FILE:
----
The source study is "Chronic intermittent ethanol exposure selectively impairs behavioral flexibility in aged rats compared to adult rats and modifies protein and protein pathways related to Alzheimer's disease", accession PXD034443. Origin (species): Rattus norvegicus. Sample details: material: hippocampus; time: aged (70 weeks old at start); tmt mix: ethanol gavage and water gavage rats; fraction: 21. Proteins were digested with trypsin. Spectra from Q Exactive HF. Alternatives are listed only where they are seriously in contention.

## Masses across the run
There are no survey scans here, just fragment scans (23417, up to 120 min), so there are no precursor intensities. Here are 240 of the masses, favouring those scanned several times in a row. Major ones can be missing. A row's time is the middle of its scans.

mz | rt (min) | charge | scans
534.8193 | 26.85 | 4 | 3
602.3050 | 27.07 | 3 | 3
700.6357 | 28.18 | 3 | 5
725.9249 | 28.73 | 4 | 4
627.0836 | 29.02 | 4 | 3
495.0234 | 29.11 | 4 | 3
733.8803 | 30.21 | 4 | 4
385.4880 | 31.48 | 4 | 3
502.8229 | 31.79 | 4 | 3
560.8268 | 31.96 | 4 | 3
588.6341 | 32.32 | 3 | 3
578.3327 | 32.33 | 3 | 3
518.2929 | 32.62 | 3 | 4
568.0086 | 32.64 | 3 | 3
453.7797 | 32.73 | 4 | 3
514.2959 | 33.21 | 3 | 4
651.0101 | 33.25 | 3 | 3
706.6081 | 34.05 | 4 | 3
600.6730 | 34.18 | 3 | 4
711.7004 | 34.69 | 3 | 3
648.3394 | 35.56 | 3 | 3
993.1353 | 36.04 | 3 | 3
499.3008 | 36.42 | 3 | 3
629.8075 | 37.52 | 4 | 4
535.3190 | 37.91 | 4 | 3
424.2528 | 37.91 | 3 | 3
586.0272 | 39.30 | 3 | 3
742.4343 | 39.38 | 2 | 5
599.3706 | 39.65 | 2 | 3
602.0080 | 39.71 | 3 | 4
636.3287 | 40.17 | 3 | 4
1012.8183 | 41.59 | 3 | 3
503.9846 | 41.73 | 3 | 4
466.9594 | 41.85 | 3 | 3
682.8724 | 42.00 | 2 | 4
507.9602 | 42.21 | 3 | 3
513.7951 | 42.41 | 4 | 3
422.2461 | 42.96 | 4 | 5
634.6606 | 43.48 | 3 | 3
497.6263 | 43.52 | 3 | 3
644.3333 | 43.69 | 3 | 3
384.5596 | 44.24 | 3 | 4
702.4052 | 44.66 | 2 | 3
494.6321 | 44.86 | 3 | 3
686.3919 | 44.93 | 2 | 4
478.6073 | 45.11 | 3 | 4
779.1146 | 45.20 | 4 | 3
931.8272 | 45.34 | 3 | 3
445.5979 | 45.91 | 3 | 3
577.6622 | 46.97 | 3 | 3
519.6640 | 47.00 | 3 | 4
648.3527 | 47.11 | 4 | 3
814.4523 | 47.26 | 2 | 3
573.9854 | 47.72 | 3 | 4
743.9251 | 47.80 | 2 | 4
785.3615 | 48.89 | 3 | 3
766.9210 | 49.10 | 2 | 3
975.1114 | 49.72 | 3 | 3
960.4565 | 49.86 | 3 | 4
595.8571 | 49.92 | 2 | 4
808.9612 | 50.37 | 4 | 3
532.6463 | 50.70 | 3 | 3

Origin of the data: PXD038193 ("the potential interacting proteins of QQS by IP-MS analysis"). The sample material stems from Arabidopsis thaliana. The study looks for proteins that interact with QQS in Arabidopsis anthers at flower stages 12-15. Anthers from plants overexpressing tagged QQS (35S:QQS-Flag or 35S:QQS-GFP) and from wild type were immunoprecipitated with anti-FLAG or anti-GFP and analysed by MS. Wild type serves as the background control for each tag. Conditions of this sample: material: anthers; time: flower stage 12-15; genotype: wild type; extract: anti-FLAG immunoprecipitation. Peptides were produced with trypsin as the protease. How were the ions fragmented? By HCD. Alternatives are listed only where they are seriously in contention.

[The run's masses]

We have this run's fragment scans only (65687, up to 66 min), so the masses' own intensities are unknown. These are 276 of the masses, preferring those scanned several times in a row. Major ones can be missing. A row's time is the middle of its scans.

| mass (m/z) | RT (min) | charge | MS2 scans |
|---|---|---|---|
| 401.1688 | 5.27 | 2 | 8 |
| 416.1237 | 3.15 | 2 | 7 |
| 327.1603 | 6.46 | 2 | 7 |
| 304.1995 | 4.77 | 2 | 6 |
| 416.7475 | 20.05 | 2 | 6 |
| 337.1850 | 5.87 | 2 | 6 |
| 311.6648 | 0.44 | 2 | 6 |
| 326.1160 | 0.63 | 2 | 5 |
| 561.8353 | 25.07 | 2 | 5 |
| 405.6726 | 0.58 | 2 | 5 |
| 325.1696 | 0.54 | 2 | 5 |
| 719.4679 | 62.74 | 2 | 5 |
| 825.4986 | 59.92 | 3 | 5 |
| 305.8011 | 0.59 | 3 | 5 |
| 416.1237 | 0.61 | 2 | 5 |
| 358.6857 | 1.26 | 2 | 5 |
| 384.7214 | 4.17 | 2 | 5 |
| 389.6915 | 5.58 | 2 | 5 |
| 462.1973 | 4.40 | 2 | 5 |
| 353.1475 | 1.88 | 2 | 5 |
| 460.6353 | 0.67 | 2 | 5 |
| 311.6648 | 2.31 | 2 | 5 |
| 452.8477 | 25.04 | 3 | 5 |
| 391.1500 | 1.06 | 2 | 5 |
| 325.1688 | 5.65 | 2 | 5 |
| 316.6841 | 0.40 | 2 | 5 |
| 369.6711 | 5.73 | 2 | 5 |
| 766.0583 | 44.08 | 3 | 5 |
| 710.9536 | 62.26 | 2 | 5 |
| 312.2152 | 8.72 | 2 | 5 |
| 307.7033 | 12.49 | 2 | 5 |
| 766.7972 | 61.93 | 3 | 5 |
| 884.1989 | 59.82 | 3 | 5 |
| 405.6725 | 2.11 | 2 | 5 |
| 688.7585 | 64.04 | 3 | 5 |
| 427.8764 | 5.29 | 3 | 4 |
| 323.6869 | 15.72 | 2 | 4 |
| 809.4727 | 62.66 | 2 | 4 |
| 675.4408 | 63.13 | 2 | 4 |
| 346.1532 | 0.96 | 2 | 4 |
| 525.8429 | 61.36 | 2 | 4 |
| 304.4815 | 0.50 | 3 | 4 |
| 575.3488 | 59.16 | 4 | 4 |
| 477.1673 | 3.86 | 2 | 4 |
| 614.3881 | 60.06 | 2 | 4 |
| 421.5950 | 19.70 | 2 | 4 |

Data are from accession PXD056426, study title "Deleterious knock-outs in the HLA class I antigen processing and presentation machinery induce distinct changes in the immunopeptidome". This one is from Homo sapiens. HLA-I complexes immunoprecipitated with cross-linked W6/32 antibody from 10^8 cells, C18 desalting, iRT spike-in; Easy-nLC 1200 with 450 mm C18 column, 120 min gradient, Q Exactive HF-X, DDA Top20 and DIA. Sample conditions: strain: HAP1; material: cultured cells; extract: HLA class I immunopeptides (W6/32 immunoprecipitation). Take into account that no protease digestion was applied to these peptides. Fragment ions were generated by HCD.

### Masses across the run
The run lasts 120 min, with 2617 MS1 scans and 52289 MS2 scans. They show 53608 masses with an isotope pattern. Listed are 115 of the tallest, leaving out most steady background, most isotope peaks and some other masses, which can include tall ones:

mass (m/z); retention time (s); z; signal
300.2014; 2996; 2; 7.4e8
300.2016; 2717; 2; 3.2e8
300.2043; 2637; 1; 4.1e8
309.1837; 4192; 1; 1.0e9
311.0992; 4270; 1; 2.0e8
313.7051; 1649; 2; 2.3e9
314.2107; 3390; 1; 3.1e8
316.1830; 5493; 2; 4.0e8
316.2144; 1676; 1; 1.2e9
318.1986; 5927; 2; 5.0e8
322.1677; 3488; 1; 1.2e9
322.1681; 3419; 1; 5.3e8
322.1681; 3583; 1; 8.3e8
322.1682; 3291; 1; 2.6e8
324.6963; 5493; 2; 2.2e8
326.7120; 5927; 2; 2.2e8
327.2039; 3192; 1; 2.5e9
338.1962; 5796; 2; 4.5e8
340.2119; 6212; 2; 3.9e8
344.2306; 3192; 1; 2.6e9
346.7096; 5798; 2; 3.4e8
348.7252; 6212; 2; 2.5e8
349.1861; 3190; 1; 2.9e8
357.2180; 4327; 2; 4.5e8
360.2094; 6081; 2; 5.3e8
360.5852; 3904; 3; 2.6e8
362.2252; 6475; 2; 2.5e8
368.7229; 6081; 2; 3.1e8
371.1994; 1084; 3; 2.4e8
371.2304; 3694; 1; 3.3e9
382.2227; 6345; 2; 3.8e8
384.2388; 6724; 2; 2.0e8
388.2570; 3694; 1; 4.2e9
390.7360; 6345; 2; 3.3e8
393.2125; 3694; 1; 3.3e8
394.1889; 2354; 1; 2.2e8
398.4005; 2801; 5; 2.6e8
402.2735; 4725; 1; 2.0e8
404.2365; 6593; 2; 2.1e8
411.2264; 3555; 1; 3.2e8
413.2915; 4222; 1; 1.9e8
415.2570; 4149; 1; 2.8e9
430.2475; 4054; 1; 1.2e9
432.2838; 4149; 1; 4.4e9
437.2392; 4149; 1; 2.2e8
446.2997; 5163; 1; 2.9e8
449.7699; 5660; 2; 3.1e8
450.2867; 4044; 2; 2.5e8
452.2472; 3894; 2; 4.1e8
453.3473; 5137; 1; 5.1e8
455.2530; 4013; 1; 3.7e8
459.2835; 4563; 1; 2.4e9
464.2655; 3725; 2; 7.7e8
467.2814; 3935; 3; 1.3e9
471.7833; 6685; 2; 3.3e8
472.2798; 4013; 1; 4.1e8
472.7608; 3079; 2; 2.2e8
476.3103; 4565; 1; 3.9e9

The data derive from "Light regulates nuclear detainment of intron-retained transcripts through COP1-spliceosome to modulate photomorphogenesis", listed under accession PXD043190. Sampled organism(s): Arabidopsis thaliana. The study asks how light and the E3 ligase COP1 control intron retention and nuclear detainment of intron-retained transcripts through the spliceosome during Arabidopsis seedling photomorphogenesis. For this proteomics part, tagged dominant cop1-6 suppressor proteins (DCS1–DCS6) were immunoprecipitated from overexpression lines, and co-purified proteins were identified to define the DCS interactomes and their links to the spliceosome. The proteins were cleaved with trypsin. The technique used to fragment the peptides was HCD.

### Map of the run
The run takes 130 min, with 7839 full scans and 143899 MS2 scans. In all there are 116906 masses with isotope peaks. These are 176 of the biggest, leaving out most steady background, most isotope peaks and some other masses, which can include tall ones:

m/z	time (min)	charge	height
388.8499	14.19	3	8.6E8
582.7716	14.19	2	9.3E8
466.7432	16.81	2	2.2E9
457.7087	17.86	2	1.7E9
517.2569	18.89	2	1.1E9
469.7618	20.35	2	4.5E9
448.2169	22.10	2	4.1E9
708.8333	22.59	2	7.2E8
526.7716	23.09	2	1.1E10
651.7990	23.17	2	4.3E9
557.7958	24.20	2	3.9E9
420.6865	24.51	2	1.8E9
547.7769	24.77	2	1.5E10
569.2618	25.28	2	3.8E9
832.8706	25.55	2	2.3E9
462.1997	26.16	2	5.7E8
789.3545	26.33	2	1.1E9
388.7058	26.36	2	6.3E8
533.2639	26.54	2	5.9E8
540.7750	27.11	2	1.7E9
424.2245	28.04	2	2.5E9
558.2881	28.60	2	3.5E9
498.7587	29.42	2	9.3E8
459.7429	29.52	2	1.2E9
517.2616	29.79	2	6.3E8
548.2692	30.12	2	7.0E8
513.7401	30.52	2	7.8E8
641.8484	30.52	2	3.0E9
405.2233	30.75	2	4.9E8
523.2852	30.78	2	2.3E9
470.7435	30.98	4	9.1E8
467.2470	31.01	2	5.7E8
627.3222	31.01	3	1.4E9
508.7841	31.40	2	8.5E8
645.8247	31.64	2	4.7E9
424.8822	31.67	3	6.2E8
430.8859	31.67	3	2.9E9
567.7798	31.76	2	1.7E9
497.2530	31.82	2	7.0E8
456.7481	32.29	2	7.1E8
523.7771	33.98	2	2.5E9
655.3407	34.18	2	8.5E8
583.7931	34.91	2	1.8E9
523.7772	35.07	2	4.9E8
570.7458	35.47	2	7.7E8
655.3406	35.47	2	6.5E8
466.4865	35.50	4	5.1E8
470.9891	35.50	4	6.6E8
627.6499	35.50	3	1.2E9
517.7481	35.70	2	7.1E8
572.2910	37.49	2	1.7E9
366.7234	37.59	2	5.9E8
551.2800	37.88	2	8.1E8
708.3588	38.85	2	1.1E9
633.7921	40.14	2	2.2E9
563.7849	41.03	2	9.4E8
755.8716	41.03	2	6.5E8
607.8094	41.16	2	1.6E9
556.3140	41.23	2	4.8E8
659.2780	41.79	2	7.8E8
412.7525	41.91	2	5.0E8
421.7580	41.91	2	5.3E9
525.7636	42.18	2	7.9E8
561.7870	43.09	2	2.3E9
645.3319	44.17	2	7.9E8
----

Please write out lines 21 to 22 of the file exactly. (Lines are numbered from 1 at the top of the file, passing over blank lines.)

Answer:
651.0101 | 33.25 | 3 | 3
706.6081 | 34.05 | 4 | 3